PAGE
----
NEW YORK: Consumers around the world are set to buy a record number of electronics products like smartphones and tablets this year, providing fresh opportunities for marketers.

GfK, the research firm, and the Consumer Electronics Association, the industry body, estimated that shoppers would spend $1tr on technology devices in 2012, up from $993bn in 2011.

Mature markets will deliver $557bn of this year's total, a lift from $552bn on an annual basis. Fast-growth economies should yield $482bn, measured against $370bn over the previous 12 months.

By category, smartphones are pegged to supply 22% of value sales in 2012, a lift of four percentage points on 2011. Traditional mobile phones will see a decline of two percentage points, to 8%.

According to the GfK/CEA report, tablet revenues reached $39bn in 2011, and are expected to enjoy a double-digit expansion in 2012, as their share of sector sales increases from 4% to 5%.

"This is going to be the year of the superphone and the Android tablets," Jen-hsun Huang, CEO of Nvidia, the chipmaker, said.

At the premium end of the spectrum, operators like Intel are hoping Ultrabooks – the next generation of extremely thin and lightweight laptops currently costing around $1,000 – could be a major source of new revenue.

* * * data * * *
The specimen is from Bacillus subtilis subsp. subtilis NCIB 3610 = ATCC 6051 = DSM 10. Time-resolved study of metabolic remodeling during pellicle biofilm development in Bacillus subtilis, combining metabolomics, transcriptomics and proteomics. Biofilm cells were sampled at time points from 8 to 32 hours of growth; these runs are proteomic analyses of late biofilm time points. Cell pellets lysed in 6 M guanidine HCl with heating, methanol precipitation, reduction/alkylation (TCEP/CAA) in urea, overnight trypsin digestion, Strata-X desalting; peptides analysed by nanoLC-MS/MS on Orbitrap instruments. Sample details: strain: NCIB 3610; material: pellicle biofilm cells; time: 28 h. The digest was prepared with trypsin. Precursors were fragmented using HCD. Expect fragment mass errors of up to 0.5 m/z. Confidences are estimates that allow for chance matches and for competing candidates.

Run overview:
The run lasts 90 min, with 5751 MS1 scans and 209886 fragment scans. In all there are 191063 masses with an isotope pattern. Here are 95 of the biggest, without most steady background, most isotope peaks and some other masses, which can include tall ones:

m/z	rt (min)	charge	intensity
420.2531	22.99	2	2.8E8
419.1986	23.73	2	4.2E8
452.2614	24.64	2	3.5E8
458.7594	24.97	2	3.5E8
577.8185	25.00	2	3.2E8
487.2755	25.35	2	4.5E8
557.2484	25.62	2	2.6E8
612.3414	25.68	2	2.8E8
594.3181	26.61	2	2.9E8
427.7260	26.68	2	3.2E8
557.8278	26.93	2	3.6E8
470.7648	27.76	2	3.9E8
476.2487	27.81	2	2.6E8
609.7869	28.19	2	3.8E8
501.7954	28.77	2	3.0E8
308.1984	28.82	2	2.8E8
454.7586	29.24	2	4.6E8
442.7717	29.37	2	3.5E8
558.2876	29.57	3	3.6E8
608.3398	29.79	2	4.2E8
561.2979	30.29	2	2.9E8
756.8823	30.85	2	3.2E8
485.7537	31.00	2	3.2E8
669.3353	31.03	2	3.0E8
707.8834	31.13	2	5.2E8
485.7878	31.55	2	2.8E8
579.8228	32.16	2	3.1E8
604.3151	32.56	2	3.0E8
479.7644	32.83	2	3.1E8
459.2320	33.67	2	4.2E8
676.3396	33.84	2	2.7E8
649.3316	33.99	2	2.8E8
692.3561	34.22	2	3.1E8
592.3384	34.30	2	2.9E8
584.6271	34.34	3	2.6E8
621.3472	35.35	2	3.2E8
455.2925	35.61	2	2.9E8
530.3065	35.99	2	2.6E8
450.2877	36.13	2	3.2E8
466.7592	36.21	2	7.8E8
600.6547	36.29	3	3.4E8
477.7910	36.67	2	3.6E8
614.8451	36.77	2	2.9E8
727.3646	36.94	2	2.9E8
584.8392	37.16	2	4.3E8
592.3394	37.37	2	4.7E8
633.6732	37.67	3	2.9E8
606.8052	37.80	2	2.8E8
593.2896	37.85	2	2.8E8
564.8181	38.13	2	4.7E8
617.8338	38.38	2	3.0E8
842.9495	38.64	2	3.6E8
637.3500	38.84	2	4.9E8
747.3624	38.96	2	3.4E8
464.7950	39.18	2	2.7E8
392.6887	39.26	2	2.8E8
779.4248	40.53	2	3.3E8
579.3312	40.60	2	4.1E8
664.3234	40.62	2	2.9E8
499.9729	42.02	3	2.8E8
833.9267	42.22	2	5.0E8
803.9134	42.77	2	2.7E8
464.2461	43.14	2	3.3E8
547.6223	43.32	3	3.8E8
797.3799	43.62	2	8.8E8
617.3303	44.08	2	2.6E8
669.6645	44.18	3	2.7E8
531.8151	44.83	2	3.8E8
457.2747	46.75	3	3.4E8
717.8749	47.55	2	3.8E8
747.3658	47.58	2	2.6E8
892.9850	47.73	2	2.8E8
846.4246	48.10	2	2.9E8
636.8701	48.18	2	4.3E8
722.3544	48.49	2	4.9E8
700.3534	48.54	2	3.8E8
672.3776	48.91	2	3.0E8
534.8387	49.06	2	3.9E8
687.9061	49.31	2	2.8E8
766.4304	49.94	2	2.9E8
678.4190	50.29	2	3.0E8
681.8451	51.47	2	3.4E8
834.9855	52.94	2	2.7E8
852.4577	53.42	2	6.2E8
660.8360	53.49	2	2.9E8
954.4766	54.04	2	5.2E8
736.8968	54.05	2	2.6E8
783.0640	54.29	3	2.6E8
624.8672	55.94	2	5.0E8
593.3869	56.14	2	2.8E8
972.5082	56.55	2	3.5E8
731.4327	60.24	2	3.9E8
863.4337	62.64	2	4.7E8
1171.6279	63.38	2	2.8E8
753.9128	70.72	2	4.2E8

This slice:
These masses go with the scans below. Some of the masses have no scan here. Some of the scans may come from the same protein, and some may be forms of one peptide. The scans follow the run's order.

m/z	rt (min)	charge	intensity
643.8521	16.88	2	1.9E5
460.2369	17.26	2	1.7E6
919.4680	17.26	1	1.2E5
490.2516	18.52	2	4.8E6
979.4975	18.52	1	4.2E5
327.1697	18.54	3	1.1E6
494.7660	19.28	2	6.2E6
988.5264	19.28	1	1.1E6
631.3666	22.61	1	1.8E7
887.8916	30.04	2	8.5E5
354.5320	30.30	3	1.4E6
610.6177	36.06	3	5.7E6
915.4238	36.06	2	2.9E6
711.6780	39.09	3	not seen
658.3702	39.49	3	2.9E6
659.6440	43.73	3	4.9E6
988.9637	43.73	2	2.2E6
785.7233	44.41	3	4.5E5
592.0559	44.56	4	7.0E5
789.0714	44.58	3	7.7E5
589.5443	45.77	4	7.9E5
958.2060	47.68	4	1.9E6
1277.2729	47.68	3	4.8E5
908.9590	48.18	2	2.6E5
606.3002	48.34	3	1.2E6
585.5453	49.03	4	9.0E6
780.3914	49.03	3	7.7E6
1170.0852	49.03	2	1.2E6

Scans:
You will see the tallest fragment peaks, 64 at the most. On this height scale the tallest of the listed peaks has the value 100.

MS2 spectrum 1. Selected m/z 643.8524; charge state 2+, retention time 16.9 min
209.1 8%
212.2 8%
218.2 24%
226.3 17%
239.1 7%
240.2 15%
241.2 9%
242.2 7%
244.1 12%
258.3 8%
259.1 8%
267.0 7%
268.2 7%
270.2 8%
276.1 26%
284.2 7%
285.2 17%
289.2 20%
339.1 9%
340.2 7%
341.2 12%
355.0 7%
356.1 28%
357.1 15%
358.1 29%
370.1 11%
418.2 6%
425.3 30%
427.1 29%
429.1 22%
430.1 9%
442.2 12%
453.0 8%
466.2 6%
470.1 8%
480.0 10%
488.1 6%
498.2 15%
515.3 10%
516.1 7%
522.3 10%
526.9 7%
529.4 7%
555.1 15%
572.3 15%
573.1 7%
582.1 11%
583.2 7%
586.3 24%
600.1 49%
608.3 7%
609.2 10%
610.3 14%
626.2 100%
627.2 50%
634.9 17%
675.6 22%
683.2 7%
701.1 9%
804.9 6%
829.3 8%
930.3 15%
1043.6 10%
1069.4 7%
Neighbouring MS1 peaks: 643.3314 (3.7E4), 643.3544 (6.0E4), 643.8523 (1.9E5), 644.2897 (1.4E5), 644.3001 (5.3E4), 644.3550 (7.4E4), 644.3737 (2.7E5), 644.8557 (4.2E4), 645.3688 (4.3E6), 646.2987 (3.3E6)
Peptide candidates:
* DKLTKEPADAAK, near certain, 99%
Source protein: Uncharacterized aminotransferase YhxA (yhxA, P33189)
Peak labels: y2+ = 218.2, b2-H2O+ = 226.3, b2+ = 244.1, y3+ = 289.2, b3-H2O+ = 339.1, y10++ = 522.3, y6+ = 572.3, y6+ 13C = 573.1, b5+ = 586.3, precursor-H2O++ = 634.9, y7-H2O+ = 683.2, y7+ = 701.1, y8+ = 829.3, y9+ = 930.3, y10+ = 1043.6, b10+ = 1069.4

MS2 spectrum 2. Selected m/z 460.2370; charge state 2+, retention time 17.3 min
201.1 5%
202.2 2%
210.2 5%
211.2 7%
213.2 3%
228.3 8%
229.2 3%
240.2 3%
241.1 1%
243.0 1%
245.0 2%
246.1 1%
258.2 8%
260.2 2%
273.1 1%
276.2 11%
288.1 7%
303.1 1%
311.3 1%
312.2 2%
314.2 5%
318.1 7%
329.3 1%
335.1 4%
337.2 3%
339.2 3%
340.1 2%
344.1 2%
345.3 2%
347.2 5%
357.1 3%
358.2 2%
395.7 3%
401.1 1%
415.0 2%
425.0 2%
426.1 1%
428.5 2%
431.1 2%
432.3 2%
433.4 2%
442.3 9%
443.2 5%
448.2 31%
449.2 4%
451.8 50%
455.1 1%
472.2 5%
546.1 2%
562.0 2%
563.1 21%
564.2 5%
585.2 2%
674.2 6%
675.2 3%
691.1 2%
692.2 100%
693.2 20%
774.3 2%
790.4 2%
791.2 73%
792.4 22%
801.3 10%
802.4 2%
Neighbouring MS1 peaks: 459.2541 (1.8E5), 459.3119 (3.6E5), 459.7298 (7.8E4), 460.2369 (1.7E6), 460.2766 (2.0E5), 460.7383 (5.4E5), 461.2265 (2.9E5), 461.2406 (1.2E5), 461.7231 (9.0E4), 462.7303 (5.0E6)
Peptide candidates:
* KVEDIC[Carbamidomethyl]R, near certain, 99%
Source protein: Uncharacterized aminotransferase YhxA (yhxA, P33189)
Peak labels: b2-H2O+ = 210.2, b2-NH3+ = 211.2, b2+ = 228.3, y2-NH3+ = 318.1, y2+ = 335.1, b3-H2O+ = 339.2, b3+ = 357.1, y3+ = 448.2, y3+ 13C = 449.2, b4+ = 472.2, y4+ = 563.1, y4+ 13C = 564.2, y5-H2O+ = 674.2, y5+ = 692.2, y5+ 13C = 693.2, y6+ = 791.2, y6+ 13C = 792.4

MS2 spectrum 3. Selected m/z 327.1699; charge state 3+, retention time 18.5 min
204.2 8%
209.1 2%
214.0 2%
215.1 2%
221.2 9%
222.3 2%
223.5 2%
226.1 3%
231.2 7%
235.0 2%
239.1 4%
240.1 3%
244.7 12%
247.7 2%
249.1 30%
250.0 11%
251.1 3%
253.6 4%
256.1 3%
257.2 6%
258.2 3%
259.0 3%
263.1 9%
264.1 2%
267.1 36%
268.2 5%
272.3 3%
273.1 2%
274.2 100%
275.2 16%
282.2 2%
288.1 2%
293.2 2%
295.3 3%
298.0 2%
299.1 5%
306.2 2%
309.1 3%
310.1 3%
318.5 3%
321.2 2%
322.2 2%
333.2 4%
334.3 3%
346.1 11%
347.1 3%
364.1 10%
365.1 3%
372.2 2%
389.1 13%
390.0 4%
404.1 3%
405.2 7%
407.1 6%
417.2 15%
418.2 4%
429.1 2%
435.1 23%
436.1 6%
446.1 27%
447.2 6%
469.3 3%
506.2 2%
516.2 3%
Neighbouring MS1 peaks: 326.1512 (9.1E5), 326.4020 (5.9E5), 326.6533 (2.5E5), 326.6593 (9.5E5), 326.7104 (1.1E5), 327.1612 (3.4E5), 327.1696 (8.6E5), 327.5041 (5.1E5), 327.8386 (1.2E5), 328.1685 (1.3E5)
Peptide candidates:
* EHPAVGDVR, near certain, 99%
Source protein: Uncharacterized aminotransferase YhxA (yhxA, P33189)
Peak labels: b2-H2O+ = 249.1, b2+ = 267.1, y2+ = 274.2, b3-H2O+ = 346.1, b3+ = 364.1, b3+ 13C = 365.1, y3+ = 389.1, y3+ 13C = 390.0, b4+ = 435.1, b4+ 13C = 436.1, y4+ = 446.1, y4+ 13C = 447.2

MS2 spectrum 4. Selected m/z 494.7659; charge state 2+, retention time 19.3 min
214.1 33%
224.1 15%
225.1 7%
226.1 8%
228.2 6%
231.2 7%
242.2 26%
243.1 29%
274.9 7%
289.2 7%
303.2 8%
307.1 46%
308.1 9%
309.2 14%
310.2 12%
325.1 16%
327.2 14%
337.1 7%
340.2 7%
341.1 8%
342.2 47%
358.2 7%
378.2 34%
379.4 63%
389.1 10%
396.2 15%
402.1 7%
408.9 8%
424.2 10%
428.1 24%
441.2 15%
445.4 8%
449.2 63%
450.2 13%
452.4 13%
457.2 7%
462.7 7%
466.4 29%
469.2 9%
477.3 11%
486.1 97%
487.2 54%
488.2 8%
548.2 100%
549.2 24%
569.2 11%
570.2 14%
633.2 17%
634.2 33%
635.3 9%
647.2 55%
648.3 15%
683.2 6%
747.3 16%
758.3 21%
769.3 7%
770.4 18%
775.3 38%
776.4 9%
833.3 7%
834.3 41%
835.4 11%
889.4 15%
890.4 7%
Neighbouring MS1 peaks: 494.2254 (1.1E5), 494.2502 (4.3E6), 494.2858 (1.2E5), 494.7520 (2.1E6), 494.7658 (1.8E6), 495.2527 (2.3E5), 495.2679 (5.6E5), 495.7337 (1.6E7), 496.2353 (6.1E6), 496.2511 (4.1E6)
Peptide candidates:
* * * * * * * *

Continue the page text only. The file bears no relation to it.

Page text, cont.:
"The problem is the price point," Rick Sherlund, an analyst at Nomura, suggested, adding that the $600-mark would be the threshold where interest was likely to grow rapidly among shoppers.

In evidence of the rising integration between channels, Vizio, the biggest TV manufacturer in the US, now makes connected televisions, tablets, smartphones and PCs, alongside rolling out "standardised" 3D glasses for use at home.

"They use the same standard as the movie theatres, they're much more comfortable for consumers, they don't have to be charged and they don't cost $150 a piece," Matthew McRae, Vizio's chief technology officer, said.

As well as rising demand, falling prices will fuel growth. The launch of cheaper tablets like the Kindle Fire is one example, while the CEA stated the price of typical TV set fell 7% in 2011, and may contract by 5% in 2012.

"Access points are becoming so affordable," Richard Doherty, an analyst at Envisioneering, the insights group, said. "It will reduce consumer indecision and lead to higher sell-through at retail."

Data sourced from GfK/Financial Times; additional content by Warc staff